THE BUS DRIVER: Turning Point USA Gets Take to School–TCPA Style–By Brandon Callier and I Can’t Stop Chuckling

There is nothing the Czar likes less than bad legal briefing in TCPA cases.

So there is nothing I enjoy more than watching a small-time pro per who knows the TCPA–a guy like Brandon Callier, let’s say– crush a fancy law firm that doesn’t.

In Callier v. Turning Point USA, Inc. 2023 WL 2668010 (W.D. Texas March 28, 2023) Callier sued something called “Turning Point” for allegedly sending five text messages to his cellphone without consent using an ATDS.

Now anyone familiar with the structure of the TCPA can size this claim up immediately. The fact that “Turning Point”–whatever that is–claims to be a non-profit is irrelevant. So too, the fact that the cellular phone might be residential is also irrelevant. The prohibitions of the TCPA respecting the use of an ATDS to contact a cell phone apply regardless of those factors.

But Turning Point’s counsel, apparently, didn’t know that. And thus began their rather humbling educational experience at the hands of Mr. Callier.

Turning Point moved to dismiss Callier’s claim arguing that they are exempt from the TCPA because they are a non-profit. But as I just laid out that is not even remotely close to true.

Apparently, however, Turning Point pressed the argument so forcefully that the Court had to lay out the entire TCPA to Turning Point to explain why they were wrong. (Indeed, if you ever want a quick overview of how the TCPA works–from the regulated technology provisions, to the landline provisions, to the DNC provisions–this ruling gives a really nice roadmap.)

Suffices to say Turning Point lost on the issue. The Court correctly found that Defendant’s status as a non-profit has precisely zero impact on the application of the regulated technology provisions of the TCPA.

Turning Point also urged that Callier’s claim failed because his cell phone wasn’t a “residential” line but, here again, an education was required:

Whether Plaintiff’s cell phone qualifies as a residential phone is irrelevant. Again, Plaintiff is not asserting a claim under TCPA § 227(b)(1)(B), which regulates telephone calls “using an artificial or prerecorded voice” to “residential telephone line[s].” Compare 47 U.S.C. § 227(b)(1)(B) (emphasis added), with Compl. Nor is Plaintiff asserting a claim under 47 C.F.R. § 64.1200(c), which regulates “telephone solicitation[s]” to “residential telephone subscribers.” Compare 47 C.F.R. § 64.1200(c) (emphasis added), with Compl. Instead, Plaintiff is exclusively relying on TCPA § 227(b)(1)(A), which applies to “telephone number[s] assigned to a … cellular telephone service” irrespective of whether that cell  hone also serves as the recipient’s residential phone. See 47 U.S.C. § 227(b)(1)(A); Compl. at 3. Thus, it doesn’t matter whether Plaintiff’s cell phone would qualify as a “residential telephone line” under TCPA § 227(b)(1)(B), or whether Plaintiff is a “residential telephone subscriber” under 47 C.F.R. § 64.1200(c). The exceptions Defendant invokes apply exclusively to statutory and regulatory provisions under which Plaintiff isn’t asserting a claim, so those exceptions don’t defeat Plaintiff’s cause of action. See Harrison, 2017 WL 3671301, at *3 (S.D. Tex. Aug. 2, 2017); see also supra Sections II.B.1–2.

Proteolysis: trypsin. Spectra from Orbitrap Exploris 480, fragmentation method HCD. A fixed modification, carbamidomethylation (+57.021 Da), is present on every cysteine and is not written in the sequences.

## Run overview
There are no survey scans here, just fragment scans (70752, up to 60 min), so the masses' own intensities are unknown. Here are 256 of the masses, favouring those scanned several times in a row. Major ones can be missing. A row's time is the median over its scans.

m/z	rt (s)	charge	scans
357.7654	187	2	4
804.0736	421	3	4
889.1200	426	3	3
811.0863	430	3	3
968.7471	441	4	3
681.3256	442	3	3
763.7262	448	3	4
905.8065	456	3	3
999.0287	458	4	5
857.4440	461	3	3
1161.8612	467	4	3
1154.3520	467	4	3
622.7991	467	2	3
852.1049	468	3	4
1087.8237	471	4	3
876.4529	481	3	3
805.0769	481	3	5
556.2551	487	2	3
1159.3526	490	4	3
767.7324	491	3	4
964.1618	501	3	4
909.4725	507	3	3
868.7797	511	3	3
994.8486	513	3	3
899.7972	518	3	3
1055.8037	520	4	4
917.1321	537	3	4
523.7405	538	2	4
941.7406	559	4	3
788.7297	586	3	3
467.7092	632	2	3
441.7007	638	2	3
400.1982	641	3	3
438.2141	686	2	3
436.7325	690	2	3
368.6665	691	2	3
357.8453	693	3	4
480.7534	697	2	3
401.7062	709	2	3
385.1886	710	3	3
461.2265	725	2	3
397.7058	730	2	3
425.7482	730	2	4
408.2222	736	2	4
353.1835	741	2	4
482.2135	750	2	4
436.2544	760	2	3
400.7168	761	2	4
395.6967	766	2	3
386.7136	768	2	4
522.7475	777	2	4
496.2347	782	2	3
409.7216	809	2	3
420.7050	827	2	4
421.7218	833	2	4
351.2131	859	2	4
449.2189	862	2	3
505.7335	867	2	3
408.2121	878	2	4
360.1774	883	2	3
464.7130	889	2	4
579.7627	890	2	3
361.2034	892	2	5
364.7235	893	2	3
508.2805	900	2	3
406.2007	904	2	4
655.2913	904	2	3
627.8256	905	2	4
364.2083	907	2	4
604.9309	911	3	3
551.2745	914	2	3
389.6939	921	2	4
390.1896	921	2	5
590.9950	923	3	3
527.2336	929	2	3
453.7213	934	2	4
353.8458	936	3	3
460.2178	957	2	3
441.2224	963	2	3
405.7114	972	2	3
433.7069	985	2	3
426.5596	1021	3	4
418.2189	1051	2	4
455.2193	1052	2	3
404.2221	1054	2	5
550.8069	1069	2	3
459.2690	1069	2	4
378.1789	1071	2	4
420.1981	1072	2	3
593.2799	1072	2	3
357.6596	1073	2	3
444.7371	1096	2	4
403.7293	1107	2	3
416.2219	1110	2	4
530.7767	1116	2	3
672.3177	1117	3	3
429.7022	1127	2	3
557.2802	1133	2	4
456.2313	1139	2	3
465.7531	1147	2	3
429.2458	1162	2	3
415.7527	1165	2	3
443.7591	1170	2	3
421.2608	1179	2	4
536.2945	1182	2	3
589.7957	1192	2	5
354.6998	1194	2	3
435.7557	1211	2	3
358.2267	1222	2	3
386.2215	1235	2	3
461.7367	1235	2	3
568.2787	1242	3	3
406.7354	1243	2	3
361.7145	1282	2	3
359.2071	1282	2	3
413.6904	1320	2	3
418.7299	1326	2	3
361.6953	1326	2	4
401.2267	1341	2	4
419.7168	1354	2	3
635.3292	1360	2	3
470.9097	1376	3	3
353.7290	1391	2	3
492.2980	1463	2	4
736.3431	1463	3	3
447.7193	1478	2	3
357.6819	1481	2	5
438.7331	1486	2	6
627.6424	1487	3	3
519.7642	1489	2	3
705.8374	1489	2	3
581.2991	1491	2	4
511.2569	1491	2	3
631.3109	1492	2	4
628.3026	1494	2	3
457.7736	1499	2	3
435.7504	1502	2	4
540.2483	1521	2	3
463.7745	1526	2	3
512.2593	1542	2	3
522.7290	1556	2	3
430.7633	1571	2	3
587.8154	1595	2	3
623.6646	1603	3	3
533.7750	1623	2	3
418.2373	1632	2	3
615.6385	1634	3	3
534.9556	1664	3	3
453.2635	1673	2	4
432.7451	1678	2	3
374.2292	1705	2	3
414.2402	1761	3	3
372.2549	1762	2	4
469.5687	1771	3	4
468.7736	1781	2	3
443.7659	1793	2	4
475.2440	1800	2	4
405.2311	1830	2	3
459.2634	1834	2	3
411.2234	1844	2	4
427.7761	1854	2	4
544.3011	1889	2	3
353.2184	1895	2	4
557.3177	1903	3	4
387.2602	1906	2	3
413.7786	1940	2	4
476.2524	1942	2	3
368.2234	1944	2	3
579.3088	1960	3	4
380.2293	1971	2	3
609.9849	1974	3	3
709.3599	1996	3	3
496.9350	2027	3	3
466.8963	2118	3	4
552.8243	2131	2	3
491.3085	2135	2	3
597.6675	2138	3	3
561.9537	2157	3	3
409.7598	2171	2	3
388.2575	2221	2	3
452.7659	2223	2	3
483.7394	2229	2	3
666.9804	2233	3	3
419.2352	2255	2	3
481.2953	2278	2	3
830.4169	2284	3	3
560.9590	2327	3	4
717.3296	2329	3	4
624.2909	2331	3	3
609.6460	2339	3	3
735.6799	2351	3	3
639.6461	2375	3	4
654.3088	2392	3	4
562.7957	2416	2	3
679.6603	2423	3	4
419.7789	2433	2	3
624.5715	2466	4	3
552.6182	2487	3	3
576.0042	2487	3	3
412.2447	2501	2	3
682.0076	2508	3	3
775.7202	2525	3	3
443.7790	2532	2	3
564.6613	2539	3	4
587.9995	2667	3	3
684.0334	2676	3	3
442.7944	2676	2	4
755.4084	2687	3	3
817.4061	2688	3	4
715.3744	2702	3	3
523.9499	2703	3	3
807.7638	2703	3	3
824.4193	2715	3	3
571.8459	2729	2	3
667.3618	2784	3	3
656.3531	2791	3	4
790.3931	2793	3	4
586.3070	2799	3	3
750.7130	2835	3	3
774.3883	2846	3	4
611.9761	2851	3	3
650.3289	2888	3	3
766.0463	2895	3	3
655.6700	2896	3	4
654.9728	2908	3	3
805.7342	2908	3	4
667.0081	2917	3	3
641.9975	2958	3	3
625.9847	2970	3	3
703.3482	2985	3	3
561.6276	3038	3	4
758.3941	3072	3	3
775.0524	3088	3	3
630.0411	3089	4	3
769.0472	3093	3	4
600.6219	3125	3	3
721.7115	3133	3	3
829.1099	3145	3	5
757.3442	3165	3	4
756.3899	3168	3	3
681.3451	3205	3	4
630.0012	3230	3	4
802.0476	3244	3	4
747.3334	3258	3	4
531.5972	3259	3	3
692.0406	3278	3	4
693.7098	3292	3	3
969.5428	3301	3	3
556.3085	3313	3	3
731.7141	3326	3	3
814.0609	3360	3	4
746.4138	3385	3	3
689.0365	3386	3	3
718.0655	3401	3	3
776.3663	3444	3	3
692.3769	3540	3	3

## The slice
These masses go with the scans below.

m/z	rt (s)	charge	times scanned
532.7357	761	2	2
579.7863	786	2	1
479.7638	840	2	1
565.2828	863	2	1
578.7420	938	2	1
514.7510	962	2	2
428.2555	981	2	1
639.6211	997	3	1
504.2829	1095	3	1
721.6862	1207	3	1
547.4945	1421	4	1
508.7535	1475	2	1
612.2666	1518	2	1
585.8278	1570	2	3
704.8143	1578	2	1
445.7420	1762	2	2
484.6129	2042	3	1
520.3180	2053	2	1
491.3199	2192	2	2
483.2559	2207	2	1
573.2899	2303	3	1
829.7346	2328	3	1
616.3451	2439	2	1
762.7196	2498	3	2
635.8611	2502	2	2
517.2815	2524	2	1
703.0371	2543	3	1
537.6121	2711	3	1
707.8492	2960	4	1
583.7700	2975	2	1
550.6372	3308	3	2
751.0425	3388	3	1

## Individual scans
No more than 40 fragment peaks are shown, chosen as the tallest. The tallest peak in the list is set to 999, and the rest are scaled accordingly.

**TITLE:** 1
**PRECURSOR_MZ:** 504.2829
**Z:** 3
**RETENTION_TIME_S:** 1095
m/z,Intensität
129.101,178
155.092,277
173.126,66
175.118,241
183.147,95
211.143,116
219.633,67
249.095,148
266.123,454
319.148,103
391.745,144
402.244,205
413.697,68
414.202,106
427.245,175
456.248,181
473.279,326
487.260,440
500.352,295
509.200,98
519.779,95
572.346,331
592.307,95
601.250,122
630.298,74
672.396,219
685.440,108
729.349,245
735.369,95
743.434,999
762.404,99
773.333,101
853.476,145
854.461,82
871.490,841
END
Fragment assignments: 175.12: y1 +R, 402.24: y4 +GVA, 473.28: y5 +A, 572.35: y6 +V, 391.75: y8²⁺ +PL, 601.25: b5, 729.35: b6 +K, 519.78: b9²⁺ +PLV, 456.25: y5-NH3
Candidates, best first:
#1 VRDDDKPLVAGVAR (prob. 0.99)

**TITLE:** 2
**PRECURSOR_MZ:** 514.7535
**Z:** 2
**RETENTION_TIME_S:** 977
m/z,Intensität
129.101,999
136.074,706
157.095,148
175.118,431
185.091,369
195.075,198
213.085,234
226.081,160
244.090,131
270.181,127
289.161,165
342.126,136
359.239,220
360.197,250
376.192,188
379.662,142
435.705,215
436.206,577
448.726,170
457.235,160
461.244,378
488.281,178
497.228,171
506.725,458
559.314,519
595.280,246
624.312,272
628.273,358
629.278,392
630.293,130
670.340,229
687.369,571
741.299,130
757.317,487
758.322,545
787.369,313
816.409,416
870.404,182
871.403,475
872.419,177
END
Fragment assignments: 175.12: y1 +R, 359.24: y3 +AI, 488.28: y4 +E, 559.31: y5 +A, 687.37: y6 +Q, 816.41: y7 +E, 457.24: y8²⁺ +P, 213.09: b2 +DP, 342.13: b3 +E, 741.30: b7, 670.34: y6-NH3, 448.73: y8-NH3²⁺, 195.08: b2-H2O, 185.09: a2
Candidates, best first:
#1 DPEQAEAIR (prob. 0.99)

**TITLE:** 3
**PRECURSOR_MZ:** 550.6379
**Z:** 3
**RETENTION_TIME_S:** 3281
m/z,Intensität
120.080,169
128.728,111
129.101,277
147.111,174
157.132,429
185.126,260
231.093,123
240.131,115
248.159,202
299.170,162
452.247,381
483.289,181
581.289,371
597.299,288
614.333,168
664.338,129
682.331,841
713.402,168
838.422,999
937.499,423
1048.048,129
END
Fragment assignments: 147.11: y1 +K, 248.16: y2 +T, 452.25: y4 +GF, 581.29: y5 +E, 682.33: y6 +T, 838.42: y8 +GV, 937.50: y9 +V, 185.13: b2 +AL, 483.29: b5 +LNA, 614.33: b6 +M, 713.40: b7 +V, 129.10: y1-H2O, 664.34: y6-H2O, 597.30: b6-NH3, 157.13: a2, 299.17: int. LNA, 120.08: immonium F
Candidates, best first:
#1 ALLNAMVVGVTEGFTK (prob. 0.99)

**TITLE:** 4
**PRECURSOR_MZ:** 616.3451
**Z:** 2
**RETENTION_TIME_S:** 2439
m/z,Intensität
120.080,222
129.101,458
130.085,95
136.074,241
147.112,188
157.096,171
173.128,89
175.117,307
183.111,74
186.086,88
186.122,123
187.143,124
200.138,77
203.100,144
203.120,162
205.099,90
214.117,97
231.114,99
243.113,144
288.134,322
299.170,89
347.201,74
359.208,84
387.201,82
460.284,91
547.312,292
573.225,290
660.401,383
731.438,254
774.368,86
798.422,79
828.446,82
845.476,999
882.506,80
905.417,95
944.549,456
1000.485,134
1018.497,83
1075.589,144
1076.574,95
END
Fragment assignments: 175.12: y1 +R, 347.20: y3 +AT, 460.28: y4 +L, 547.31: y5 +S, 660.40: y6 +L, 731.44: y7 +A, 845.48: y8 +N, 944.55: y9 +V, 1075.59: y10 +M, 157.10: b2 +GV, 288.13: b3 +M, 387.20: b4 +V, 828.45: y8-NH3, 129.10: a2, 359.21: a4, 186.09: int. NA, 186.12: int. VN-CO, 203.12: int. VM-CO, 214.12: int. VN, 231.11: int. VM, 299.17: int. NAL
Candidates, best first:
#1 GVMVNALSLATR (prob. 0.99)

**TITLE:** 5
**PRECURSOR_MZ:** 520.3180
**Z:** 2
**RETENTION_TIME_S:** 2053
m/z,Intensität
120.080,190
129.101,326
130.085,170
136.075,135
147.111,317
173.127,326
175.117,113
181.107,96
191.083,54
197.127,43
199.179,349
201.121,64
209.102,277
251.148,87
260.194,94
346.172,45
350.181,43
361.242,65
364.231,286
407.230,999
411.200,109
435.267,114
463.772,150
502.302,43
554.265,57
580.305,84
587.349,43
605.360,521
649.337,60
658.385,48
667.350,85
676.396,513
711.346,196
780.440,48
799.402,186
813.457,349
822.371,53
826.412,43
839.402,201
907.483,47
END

I know to many of you this reads like looking at the Matrix, but to me this is all crystal clear. Indeed, it makes me chuckle that the Court felt it had to explain things so slowly…

Callier demonstrates, yet again, while the TCPAWorld is so dangerous. If you do not have vast experience in this world you are going to get taken to school– even by a guy without a lawyer. And that’s just plain embarrassing.

Sure Callier’s best day in court in this one will net him about $7,500.00. But he has already forced Turning Point to incur more than in fees and now he’s demonstrated to the Court (and others) that a class action might be possible here since Turning Point apparently thought its conduct was legal for reasons that really don’t pass muster. Eesh.

Then again, Callier’s ATDS allegations are highly suspect–which is probably what TP (a different TP this time) should have challenged in the first place.

Stay educated–and out of trouble–TCPAWorld!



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